Showing posts with label Brittany. Show all posts
Showing posts with label Brittany. Show all posts

Saturday, July 5, 2008

Excursion into a fairytale land

Yesterday, we drove westward to visit Christine's brother Lan Mafart at his seaside tavern named Caplan & Co near Lannion.

[Click the photo to visit their French-language website.]

After lunch, we visited the church of St-Jean-du-Doigt, where the term "doigt" (finger) indicates that their treasure is a silver reliquary containing a knuckle of John the Baptist.

Today, it's hard to imagine that fire could break out in such a damp stone church... but this happened (for the third time in the history of the village) last century, and the stained-glass windows had to be replaced. The new non-figurative windows are extraordinary. One has the impression that we're observing the silhouettes of colorful vines and shrubs growing outside the edifice, with maybe the misty sea on the horizon.

In a nearby village, the church is dedicated to an exotic Breton saint named Melar. As you can guess from his golden crown, scepter and blue cowl with fleur-de-lis motifs, Melar was no run-of-the-mill pious villager. In fact, he was a prince. But a jealous and wicked relative cut off Melar's right hand and his left foot, in the hope that this would prevent the young prince from manipulating an épée and riding a horse, thereby making it impossible to accede to the regional throne. But lo and behold, Melar's artificial hand and foot, made of silver, soon functioned magically, even better than his original limbs... and it was obvious to everybody that they had a saint in their presence. I forget the rest of the story, which Christine read out to me while we were crawling around in the underground crypt where Melar was laid to rest at the end of his fabulous life.

I should point out, for readers who don't know so already, that Brittany is a place where all sorts of strange things happen.

Friday, July 4, 2008

Enchanting vegetation

The day after my arrival in Brittany, Christine took me to a magnificent 42-acre botanic garden near Tréguier named Kerdalo, created during the final decades of the 20th century by a Russian nobleman, Peter Wolkonsy [1907-1997].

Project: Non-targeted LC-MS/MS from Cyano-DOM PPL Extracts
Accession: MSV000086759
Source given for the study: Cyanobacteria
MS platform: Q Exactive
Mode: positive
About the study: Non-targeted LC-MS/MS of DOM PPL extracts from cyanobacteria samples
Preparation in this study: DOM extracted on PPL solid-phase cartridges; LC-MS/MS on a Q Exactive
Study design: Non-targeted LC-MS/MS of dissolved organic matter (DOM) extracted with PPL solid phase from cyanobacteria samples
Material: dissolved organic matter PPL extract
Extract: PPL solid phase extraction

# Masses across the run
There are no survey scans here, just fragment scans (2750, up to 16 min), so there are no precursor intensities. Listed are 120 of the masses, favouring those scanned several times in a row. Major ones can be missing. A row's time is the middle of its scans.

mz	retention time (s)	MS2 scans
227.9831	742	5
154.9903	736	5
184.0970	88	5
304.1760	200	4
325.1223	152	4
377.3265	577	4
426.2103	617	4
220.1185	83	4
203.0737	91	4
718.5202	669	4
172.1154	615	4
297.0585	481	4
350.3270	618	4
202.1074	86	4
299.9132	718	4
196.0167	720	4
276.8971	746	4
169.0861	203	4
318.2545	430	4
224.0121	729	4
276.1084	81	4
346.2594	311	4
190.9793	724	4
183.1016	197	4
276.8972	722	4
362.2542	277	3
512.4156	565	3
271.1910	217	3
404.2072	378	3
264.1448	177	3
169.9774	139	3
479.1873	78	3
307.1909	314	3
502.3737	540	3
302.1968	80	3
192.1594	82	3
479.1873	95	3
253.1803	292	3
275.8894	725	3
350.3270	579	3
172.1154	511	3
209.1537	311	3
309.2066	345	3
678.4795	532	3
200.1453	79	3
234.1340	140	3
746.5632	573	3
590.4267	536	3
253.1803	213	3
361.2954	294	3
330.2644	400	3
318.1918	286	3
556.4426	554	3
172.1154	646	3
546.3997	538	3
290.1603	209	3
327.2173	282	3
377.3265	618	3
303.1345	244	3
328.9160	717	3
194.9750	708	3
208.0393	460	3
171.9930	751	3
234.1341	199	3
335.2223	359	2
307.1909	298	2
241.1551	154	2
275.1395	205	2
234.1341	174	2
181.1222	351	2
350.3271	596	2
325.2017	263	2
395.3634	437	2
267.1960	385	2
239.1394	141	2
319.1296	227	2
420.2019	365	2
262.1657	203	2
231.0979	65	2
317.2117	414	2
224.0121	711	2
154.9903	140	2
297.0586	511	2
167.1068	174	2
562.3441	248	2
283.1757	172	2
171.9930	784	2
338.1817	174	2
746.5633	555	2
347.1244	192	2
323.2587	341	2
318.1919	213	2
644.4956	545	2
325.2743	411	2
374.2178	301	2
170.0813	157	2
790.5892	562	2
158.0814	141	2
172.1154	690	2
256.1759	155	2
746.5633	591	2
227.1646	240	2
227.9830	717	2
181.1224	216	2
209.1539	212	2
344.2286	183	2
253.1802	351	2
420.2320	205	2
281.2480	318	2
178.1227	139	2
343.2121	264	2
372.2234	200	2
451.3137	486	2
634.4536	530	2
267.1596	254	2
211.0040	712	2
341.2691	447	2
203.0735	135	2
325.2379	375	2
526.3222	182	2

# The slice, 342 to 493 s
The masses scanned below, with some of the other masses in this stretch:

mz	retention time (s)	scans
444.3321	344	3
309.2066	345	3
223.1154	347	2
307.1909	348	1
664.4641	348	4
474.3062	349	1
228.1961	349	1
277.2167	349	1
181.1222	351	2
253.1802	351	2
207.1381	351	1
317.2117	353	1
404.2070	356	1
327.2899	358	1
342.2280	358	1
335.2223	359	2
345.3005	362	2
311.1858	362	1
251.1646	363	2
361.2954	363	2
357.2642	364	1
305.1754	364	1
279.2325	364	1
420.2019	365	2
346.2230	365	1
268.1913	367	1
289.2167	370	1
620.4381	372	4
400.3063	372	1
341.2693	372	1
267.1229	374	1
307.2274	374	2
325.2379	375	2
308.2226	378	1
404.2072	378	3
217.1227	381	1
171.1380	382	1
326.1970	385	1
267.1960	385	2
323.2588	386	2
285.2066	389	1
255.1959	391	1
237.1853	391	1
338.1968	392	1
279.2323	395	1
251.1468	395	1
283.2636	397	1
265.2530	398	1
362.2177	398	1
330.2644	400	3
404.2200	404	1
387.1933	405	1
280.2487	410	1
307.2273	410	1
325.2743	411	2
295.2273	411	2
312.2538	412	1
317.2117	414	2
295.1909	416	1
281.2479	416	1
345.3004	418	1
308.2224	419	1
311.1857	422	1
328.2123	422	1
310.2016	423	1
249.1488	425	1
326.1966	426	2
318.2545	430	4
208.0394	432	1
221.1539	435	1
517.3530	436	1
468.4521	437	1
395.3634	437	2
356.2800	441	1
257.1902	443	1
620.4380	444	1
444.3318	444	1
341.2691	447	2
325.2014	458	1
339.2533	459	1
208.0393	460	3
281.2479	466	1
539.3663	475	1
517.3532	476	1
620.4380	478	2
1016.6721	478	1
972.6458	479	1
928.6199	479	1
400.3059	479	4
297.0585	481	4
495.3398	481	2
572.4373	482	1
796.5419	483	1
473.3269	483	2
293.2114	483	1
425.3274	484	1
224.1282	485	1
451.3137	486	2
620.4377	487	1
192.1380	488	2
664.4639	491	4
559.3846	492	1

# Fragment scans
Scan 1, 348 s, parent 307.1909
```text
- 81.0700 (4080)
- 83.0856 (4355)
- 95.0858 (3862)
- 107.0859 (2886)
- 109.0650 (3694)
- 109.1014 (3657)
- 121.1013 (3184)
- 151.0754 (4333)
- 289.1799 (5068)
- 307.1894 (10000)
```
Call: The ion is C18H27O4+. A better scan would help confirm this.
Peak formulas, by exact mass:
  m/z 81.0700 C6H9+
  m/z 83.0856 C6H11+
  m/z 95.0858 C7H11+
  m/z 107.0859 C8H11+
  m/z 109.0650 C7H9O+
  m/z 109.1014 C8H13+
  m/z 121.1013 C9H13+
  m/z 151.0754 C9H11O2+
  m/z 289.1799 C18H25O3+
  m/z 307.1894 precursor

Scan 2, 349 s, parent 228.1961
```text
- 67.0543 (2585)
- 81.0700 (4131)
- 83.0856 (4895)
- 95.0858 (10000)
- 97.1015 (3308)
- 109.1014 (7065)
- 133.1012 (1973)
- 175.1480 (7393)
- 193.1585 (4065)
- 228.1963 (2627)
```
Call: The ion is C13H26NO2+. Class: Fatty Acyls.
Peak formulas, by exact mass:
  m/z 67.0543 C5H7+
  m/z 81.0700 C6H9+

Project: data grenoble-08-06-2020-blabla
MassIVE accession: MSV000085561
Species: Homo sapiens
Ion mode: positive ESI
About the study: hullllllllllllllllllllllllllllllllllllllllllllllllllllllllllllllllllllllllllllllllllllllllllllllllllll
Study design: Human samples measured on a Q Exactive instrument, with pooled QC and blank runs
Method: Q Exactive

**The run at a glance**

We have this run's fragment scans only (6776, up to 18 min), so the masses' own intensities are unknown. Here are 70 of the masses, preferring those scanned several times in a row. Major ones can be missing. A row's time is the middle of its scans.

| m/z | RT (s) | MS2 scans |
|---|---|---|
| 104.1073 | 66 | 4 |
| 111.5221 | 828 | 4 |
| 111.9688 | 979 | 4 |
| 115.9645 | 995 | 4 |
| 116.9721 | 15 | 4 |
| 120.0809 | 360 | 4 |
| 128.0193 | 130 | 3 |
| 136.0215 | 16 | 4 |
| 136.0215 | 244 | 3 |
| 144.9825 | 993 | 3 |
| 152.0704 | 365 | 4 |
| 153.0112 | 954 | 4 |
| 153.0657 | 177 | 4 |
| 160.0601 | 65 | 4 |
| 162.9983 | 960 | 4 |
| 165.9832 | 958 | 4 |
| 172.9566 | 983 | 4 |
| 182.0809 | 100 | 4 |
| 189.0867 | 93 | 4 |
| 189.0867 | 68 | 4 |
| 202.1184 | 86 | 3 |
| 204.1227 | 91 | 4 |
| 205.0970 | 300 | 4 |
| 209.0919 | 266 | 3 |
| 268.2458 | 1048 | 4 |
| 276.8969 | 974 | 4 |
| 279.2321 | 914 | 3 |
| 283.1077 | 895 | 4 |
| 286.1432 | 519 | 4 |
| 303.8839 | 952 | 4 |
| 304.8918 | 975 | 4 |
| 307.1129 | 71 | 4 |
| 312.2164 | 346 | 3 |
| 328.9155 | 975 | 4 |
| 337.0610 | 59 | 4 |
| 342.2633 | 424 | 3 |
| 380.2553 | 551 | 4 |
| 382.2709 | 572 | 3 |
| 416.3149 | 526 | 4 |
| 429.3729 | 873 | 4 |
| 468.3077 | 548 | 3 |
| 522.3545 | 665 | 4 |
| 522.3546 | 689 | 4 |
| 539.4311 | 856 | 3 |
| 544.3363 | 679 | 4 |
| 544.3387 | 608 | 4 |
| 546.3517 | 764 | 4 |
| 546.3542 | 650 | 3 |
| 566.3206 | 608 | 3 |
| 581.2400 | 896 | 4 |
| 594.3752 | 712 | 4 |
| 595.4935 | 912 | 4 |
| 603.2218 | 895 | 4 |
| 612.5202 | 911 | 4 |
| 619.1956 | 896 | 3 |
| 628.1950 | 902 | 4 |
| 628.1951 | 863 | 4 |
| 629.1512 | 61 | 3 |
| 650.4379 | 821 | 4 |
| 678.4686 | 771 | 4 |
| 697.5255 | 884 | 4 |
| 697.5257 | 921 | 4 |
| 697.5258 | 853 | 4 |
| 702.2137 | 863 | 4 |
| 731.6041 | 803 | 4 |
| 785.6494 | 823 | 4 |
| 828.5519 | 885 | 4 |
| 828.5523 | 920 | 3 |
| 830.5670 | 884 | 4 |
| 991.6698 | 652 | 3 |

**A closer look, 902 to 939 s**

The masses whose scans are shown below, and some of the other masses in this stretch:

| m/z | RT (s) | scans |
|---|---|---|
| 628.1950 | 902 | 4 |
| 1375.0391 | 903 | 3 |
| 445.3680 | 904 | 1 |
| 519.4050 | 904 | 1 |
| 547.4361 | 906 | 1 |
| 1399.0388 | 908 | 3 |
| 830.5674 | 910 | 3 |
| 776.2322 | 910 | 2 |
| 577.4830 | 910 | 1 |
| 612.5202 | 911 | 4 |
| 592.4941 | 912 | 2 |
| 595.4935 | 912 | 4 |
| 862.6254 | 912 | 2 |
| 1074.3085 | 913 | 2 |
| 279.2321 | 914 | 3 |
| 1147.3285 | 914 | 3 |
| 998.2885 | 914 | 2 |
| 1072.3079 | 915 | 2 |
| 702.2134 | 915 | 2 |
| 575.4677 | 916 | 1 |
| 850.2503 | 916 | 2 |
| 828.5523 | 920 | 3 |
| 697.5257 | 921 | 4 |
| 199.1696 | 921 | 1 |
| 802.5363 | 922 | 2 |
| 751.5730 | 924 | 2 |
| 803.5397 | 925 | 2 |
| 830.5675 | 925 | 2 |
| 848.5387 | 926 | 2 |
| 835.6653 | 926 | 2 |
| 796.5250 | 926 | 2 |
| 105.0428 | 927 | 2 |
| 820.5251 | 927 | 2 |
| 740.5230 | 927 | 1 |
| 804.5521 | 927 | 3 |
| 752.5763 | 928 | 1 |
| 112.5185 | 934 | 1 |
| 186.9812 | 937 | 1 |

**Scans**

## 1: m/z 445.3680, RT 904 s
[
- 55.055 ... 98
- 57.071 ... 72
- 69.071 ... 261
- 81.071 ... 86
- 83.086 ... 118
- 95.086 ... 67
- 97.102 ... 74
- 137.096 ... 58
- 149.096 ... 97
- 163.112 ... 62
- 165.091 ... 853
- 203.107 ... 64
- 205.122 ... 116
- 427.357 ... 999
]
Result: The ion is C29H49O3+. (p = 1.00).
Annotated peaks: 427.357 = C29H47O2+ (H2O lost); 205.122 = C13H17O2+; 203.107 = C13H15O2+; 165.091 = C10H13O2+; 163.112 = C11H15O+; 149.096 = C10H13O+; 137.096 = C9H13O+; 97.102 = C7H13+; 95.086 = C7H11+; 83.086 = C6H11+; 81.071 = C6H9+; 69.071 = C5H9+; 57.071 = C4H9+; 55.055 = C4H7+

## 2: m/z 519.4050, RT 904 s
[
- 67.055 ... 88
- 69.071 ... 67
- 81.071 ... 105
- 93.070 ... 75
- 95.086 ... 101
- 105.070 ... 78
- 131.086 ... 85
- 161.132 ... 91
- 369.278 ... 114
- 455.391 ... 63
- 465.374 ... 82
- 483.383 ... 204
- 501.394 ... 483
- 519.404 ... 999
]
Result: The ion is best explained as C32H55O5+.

Peter became a specialist in dendrology, the science of trees, and his domain can be considered, first and foremost, as a celebration of great trees of many kinds.

A tiny stream enters the upper edge of the property, and its waters have been channeled into a series of pools of differing shapes and sizes.

The largest pool is in fact a small lake surrounded by giant tropical plants, masses of hydrangeas, reeds and rushes.

In the middle of the domain, a square array of splendid flower beds corresponds to what might be described as a "clergyman's garden".

Often, the pools are bordered by fountains and fanciful constructions.

On one edge of this tiny square pool covered in greenery, there's an Italian grotto whose walls are adorned by frescoes.

In certain places, there's an air of giantism, with roses climbing into the branches of huge trees.

When Peter Wolkonsy discovered the property, around 1965, the splendid residence was little more than an old farm house.

The far end of the domain slopes down into a magnificent estuary, with Tréguier across the waters.

Since the death of Peter, the domain has been evolving under the guidance of his daughter Isabelle and her English husband Timothy Vaughan, who's an expert horticulturist.

Tuesday, July 1, 2008

Evening sky in Brittany

Quite late in the evening, Christine called me outside to observe this fantastic sunset. Back home in Choranche, the hour of the evening at which the sun goes down, and night sets in, is much earlier than here in Brittany. Besides that difference due to longitude, the evening sky above Gamone rarely looks like this pastel poem over Gommenec'h.

Blogging from Brittany

For the first time ever, I took the TGV [high-speed train] from Valence to Guingamp in Brittany, accompanied by Sophia. Christine picked us up at the station, only a dozen or so kilometers from her village of Gommenec'h. It's certainly a rapid and comfortable way to cross France, largely less tiring (and cheaper, too) than driving.

Sophia and her daughter Gamone get along nicely together.

I'm always amused to rediscover the dog-house I once built for my first companion at Choranche, named Bruno.

Incidentally, this is the first time I've ever created a blog article while away from my house and my usual machine. Today, I'm working on my portable MacBook, and using Christine's Internet connection. The result appears to be satisfactory.

Friday, January 11, 2008

Old house in Brittany

[This happens to be my 600th post in the Antipodes blog.]

Christine has always been so much in love with her ancestral Brittany (in a simple but profound paternal family fashion that has no apparent links with silly Celtic folklore) that it's only right that she should reside there today in a beautiful house.

Christine's splendid dwelling is an ancient presbytery: that's to say, the residence, once upon a time (when the Church was rich), of the village priest. The least that can be said is that her house (which I know quite well) has a soul. The question, of course, is: What kind of soul? Breton Catholic? Celtic? Maybe even Druidic? Now, I don't expect that my ex-wife will necessarily agree with me... but I'm totally convinced that, whatever old souls might have been hanging around there up until recent times, in the ancient stones of this delightful village, Christine has finally chased them away and replaced them quietly and calmly by an intriguing new soul: hers.